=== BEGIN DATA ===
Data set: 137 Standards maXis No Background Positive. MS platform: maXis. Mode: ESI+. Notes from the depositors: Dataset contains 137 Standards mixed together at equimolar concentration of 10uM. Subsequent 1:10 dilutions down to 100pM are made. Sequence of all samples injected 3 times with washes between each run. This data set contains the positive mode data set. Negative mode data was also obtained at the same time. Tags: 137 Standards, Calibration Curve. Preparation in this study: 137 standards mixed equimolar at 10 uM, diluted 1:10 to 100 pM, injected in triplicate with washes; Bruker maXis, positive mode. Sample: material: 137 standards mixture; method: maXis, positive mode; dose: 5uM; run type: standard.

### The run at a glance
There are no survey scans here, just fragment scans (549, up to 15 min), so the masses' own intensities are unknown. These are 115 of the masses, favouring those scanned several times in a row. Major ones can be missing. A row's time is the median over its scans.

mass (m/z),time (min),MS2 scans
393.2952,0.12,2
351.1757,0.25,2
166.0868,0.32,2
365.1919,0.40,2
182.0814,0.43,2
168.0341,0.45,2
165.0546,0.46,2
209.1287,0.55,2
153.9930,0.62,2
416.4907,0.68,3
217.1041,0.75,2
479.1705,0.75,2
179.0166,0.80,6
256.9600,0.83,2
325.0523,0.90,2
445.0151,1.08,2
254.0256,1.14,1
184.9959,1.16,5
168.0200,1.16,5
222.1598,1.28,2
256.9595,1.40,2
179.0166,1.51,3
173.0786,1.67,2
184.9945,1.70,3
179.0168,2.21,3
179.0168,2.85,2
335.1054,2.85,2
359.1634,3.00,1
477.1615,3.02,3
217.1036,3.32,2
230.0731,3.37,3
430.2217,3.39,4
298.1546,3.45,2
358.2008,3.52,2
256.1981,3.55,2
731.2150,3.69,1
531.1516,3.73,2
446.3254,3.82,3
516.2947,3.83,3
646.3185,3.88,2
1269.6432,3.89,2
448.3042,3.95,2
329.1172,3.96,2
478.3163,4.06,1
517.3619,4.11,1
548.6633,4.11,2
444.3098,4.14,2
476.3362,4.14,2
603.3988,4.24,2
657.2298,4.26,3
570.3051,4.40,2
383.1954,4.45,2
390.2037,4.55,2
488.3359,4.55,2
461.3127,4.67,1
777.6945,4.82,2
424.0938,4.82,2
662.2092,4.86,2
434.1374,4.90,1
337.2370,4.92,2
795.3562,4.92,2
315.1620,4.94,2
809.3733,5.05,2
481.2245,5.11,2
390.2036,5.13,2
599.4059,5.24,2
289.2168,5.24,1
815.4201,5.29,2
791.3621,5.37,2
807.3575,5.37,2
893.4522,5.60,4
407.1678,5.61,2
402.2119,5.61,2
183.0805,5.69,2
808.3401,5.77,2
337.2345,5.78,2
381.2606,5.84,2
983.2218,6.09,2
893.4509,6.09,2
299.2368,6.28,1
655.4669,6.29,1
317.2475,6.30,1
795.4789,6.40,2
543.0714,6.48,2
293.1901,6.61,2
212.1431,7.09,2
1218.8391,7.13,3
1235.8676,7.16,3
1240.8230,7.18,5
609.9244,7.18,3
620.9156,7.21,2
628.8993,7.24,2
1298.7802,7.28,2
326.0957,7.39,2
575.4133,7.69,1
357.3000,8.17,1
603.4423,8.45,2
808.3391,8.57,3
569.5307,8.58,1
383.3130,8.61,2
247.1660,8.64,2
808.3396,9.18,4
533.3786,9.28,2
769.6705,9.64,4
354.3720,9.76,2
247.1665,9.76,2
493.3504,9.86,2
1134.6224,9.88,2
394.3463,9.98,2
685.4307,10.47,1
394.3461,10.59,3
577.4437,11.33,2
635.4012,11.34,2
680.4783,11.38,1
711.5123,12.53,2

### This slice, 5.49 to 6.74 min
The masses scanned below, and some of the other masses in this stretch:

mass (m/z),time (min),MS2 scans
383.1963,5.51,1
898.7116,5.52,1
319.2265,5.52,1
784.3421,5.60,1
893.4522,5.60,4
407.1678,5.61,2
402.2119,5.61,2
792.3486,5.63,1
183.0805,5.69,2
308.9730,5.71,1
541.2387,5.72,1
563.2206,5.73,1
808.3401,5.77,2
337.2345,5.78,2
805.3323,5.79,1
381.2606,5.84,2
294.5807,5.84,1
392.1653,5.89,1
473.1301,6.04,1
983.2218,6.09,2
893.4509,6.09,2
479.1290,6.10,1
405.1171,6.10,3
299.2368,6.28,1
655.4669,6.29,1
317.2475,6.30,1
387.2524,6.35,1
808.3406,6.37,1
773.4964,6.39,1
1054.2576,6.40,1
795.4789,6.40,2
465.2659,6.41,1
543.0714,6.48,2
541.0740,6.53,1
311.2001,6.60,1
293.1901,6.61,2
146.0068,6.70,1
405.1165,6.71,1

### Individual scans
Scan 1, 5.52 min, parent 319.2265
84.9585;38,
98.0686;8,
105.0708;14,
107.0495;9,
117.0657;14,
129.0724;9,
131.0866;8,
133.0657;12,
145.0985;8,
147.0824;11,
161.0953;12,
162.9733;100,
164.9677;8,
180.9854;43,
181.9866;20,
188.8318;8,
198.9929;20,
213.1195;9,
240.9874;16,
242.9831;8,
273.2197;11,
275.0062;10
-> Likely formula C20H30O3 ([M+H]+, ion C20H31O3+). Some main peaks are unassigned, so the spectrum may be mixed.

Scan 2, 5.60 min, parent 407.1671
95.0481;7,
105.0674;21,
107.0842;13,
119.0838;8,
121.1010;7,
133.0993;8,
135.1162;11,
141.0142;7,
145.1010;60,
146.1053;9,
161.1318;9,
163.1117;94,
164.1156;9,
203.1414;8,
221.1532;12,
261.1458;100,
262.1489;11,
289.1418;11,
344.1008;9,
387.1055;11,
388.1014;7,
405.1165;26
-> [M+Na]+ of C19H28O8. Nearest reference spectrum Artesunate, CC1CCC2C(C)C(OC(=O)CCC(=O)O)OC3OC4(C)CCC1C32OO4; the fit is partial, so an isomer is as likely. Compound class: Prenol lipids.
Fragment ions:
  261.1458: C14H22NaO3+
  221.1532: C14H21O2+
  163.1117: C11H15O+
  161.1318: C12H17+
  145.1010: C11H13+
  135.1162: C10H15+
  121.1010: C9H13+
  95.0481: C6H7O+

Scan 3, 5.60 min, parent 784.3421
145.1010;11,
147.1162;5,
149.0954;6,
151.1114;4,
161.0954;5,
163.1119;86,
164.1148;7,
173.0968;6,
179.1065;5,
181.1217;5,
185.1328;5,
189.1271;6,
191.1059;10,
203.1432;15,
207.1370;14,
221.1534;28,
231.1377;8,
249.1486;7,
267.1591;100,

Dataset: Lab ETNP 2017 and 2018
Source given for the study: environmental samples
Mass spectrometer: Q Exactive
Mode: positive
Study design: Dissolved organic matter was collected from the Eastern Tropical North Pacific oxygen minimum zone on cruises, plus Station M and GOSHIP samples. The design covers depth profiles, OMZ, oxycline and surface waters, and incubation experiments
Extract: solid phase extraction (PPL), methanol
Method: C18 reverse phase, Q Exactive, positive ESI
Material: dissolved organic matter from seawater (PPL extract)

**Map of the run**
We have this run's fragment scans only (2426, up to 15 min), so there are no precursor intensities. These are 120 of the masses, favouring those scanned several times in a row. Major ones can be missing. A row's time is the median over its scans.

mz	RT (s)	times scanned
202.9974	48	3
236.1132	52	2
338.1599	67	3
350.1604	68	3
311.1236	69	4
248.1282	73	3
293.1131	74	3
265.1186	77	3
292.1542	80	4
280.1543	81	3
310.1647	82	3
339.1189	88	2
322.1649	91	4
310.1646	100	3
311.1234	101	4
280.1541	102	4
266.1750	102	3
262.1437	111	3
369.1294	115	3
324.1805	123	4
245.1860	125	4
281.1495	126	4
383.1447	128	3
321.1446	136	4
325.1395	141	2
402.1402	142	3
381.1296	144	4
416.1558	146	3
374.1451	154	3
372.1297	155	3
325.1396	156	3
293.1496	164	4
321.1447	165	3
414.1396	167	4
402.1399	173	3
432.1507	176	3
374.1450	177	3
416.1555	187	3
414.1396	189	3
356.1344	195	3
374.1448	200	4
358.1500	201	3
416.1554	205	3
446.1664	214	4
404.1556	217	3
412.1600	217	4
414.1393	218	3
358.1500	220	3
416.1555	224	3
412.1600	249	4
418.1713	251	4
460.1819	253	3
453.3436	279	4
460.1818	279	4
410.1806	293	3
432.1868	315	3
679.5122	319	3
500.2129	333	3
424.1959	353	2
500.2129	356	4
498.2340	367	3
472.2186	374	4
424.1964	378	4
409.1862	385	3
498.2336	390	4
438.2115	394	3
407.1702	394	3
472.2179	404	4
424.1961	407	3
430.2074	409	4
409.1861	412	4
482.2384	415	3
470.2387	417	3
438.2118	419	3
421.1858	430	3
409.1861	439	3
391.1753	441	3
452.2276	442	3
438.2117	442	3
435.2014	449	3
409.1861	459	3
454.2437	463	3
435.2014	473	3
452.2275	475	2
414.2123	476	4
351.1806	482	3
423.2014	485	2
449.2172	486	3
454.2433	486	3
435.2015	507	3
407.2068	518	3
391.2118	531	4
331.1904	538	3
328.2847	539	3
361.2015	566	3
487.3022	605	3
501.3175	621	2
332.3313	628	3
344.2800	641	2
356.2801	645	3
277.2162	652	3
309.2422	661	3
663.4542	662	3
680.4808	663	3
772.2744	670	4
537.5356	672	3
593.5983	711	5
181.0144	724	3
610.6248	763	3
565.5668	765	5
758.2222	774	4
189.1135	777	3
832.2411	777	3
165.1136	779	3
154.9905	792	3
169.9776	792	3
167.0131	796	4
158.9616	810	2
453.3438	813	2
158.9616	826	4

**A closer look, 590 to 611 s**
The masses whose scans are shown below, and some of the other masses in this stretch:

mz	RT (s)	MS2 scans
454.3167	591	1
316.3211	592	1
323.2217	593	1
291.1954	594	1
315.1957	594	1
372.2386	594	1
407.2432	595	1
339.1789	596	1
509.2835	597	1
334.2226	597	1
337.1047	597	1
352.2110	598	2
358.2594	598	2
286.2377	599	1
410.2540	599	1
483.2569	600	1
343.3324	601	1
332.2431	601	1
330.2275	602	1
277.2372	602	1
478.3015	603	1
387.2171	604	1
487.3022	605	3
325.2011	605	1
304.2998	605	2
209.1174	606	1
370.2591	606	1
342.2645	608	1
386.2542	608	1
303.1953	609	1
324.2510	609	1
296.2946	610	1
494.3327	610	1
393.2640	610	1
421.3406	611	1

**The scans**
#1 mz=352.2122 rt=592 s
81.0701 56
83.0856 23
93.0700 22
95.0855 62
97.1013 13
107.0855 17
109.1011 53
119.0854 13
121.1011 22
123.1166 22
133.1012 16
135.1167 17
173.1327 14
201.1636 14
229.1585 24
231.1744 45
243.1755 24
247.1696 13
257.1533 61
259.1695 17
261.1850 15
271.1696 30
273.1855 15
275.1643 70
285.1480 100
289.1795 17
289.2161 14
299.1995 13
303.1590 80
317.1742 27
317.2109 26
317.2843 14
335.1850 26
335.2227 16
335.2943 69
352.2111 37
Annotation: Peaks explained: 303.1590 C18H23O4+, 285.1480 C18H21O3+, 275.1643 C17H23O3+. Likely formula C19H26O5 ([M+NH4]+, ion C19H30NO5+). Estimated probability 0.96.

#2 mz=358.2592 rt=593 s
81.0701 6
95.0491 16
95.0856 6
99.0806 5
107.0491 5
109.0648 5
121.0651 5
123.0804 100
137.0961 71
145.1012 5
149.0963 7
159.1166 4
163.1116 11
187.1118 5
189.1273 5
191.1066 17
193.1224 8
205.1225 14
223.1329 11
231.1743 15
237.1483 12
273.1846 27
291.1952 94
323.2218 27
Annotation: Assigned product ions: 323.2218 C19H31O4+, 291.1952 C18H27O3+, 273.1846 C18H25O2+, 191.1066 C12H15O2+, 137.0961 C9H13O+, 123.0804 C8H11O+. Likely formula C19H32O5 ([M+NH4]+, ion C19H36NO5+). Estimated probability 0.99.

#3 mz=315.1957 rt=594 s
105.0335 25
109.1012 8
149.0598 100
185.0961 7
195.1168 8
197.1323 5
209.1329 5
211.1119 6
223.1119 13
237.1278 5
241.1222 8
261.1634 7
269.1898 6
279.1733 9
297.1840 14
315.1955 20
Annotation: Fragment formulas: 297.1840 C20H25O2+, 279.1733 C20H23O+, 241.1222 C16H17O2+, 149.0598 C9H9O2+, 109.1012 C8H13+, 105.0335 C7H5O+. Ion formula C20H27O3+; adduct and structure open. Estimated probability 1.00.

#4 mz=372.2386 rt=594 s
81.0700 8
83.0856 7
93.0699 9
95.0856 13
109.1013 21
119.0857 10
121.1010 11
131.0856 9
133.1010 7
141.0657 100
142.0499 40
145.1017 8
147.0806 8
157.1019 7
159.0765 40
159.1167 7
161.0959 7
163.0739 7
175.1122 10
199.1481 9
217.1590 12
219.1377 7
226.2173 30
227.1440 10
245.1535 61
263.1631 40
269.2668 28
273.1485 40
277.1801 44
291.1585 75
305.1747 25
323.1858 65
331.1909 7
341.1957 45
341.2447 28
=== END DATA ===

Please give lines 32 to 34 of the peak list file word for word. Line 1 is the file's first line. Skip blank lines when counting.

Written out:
359.1634,3.00,1
477.1615,3.02,3
217.1036,3.32,2